The Sixth Seal: Real Risk, Few Precautions (Revelation 6:12)

Eastern Quakes: Real Risk, Few Precautions

1989 San Francisco Earthquake

1989 San Francisco Earthquake
Published: October 24, 1989
The chances of such an occurrence are much less in the East than on the West Coast. Geologic stresses in the East build up only a hundredth to a thousandth as fast as in California, and this means that big Eastern quakes are far less frequent. Scientists do not really know what the interval between them might be, nor are the deeper-lying geologic faults that cause them as accessible to study. So seismologists are at a loss to predict when or where they will strike.
For this reason, ”we can’t preclude that a Charleston-sized earthquake might occur anywhere along the East Coast,” said David Russ, the assistant chief geologist of the United States Geological Survey in Reston, Va. ”It could occur in Washington. It could occur in New York.”
If that happens, many experts agree, the impact will probably be much greater than in California. Easterners, unlike Californians, have paid very little attention to making buildings and other structures earthquake-proof or earthquake-resistant. ”We don’t have that mentality here on the East Coast,” said Robert Silman, a New York structural engineer whose firm has worked on 3,800 buildings in the metropolitan area.
The result, said Dr. John Ebel, a geophysicist who is the assistant director of Boston College’s Weston Observatory, is that damage in the East would probably be more widespread, more people could be hurt and killed, depending on circumstances like time of day, and ”it would probably take a lot longer to get these cities back to useful operating levels.”
On top of this, scientists say, an earthquake in the East can shake an area 100 times larger than a quake of the same magnitude in California. This is because the earth’s crust is older, colder and more brittle in the East and tends to transmit seismic energy more efficiently. ”If you had a magnitude 7 earthquake and you put it halfway between New York City and Boston,” Dr. Ebel said, ”you would have the potential of doing damage in both places,” not to mention cities like Hartford and Providence.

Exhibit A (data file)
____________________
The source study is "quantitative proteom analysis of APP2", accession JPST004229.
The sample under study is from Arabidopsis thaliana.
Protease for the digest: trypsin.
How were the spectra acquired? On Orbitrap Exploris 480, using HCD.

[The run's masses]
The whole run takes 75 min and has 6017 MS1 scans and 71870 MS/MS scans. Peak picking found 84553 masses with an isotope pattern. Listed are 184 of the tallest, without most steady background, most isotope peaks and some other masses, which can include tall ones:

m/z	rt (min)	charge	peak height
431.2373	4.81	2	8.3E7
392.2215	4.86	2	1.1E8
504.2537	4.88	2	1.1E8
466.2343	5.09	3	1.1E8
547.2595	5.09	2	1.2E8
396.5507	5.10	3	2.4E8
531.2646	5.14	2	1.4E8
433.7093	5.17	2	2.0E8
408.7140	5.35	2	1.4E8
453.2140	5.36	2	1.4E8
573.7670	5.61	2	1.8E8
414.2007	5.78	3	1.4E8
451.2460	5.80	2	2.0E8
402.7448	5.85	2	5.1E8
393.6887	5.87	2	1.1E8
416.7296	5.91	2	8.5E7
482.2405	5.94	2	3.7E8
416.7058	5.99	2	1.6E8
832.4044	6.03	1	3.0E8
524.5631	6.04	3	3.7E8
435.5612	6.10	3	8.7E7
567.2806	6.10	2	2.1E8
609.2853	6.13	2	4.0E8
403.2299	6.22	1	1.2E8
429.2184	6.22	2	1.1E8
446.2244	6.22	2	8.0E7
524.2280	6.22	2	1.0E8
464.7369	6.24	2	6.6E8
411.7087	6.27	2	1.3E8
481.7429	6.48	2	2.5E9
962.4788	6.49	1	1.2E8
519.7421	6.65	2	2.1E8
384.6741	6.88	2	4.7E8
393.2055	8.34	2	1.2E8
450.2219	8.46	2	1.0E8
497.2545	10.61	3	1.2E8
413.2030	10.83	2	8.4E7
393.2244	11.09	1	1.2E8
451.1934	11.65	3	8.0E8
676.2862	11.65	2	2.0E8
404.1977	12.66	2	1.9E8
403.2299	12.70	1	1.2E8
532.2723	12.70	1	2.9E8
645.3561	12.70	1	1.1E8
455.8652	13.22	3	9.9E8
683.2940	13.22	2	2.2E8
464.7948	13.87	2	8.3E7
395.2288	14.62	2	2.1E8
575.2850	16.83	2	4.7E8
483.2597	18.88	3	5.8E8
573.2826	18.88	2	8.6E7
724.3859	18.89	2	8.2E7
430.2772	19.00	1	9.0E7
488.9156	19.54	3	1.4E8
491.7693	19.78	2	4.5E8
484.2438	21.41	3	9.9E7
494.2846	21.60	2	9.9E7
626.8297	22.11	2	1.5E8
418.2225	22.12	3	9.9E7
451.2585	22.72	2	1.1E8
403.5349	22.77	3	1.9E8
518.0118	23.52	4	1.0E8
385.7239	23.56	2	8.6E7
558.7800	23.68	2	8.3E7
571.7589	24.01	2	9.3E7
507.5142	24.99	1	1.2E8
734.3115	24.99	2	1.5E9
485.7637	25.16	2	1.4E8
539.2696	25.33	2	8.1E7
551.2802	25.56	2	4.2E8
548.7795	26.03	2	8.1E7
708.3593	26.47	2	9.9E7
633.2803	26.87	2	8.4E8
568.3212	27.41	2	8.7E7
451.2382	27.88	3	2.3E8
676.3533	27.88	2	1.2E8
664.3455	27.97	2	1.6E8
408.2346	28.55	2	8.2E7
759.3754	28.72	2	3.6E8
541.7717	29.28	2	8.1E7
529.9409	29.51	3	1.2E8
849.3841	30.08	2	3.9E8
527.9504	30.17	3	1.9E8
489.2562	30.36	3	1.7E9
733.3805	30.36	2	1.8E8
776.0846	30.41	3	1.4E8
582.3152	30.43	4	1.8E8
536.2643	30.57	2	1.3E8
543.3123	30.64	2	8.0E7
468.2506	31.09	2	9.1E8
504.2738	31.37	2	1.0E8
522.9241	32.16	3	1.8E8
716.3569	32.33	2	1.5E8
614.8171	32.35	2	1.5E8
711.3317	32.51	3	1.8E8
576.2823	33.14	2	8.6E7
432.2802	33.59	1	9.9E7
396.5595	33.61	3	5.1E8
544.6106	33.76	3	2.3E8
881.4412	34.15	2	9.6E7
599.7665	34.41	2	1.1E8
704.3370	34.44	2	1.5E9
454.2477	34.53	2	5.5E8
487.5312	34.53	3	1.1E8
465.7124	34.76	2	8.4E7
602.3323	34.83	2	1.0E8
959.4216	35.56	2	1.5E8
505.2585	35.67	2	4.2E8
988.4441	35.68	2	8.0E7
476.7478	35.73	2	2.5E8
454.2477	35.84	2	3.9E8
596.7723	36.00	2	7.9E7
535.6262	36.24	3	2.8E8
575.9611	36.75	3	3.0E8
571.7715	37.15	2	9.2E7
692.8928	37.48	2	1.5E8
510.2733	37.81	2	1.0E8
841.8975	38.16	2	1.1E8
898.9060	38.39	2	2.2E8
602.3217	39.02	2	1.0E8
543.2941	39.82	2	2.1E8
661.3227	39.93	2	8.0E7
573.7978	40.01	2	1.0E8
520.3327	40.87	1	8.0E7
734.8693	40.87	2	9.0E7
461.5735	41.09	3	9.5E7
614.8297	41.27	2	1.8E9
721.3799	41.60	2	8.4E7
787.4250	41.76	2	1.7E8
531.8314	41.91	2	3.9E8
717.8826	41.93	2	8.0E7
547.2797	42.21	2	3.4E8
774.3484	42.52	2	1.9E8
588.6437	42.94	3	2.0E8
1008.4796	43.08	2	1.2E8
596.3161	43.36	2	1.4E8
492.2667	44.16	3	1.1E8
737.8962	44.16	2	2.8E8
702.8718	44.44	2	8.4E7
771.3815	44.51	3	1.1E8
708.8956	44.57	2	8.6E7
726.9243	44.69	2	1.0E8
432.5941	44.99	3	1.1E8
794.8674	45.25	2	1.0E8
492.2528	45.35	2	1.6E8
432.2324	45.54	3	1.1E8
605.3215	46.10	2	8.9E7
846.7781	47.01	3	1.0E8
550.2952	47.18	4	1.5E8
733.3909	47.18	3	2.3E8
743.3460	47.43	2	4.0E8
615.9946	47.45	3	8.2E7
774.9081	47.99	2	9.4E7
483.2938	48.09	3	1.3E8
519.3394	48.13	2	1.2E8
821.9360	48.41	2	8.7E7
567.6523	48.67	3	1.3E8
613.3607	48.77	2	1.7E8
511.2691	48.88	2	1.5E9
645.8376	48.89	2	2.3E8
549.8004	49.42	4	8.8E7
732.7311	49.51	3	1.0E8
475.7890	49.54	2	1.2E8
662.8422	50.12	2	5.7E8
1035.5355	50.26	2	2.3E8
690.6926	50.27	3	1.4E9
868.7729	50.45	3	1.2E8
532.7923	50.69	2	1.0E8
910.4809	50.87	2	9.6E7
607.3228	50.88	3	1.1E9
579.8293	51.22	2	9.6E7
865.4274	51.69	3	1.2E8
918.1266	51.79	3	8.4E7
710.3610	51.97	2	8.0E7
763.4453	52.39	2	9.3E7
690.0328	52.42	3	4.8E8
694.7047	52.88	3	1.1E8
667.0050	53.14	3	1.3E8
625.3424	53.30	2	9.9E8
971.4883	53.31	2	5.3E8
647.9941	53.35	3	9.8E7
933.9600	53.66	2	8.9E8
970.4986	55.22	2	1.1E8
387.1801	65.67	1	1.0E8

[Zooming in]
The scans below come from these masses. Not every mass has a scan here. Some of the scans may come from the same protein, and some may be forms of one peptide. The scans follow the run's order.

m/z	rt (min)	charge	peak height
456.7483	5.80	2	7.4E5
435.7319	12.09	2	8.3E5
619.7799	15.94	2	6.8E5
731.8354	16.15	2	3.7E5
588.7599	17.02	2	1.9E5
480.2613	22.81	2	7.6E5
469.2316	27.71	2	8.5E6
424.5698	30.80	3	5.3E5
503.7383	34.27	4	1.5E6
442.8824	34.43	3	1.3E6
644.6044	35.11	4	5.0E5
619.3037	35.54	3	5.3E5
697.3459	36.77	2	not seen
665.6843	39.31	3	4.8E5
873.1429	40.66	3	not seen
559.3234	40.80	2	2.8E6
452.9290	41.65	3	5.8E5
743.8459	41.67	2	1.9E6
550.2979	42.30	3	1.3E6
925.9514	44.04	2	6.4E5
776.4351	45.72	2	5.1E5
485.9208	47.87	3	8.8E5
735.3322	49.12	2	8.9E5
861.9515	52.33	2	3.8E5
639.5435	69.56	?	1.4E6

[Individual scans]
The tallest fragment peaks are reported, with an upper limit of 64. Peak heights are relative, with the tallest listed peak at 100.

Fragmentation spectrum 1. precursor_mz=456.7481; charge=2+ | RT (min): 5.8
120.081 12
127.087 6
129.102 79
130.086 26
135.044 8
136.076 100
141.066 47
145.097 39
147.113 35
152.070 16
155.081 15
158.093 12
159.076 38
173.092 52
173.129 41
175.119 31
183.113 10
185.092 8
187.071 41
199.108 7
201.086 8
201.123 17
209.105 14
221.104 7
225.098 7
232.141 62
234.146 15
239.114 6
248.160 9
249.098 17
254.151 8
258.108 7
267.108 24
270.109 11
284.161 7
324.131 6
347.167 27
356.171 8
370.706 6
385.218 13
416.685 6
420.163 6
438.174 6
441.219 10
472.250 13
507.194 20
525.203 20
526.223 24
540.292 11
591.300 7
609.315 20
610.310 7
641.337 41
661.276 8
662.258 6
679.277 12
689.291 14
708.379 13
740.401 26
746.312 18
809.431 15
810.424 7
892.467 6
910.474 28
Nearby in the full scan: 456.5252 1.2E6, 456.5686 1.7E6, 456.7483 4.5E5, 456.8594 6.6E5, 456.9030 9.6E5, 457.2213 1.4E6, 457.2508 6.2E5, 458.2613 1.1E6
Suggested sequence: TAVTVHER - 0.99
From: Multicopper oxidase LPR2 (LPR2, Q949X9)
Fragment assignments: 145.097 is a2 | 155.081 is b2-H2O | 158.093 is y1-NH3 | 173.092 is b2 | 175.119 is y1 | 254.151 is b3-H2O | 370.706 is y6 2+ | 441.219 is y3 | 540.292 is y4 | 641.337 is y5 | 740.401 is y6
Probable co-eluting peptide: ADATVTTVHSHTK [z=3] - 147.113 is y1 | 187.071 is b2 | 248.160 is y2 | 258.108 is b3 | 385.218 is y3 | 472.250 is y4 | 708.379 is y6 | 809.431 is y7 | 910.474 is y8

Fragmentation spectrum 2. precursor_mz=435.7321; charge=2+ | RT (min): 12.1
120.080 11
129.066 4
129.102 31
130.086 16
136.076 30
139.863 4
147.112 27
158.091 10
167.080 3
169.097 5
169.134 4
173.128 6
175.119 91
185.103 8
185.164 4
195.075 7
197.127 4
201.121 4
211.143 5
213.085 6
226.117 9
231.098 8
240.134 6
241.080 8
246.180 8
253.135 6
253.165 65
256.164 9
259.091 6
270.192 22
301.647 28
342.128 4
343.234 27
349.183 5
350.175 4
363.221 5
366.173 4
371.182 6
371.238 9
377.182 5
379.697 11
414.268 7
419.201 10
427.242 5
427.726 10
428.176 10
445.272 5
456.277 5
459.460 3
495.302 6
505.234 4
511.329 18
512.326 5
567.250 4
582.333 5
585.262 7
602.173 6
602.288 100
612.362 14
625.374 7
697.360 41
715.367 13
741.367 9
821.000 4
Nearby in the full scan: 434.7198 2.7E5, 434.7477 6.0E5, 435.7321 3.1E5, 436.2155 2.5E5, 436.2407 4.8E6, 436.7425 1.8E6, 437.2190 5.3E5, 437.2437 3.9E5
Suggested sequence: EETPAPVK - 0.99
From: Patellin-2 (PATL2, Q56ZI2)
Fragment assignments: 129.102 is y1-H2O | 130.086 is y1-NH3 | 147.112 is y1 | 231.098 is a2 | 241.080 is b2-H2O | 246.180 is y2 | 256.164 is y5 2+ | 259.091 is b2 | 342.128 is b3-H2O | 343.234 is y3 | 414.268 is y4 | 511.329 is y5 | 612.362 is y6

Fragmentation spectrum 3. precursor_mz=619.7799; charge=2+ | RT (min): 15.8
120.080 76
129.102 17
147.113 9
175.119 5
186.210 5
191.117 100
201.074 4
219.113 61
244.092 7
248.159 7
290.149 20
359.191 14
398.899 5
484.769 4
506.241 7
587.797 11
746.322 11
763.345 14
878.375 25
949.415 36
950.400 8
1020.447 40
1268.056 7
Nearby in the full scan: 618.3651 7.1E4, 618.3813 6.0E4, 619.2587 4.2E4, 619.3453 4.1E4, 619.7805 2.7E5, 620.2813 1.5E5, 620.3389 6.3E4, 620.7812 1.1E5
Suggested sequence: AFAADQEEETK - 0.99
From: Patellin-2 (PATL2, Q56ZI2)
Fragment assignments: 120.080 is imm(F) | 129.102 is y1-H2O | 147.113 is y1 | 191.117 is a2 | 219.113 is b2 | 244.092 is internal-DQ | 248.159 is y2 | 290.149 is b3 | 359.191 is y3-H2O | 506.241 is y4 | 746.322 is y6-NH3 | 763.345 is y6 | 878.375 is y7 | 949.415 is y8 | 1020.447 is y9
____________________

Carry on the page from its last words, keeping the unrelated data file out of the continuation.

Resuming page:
Few studies have been done of Eastern cities’ vulnerability to earthquakes. But one, published last June in The Annals of the New York Academy of Sciences, calculated the effects on New York City of a magnitude 6 earthquake. That is one-tenth the magnitude of last week’s California quake, but about the same as the Whittier, Calif., quake two years ago.
The study found that such an earthquake centered 17 miles southeast of City Hall, off Rockaway Beach, would cause $11 billion in damage to buildings and start 130 fires. By comparison, preliminary estimates place the damage in last week’s California disaster at $4 billion to $10 billion. If the quake’s epicenter were 11 miles southeast of City Hall, the study found, there would be about $18 billion in damage; if 5 miles, about $25 billion.
No estimates on injuries or loss of life were made. But a magnitude 6 earthquake ”would probably be a disaster unparalleled in New York history,” wrote the authors of the study, Charles Scawthorn and Stephen K. Harris of EQE Engineering in San Francisco.
The study was financed by the National Center for Earthquake Engineering Research at the State University of New York at Buffalo. The research and education center, supported by the National Science Foundation and New York State, was established in 1986 to help reduce damage and loss of life from earthquakes.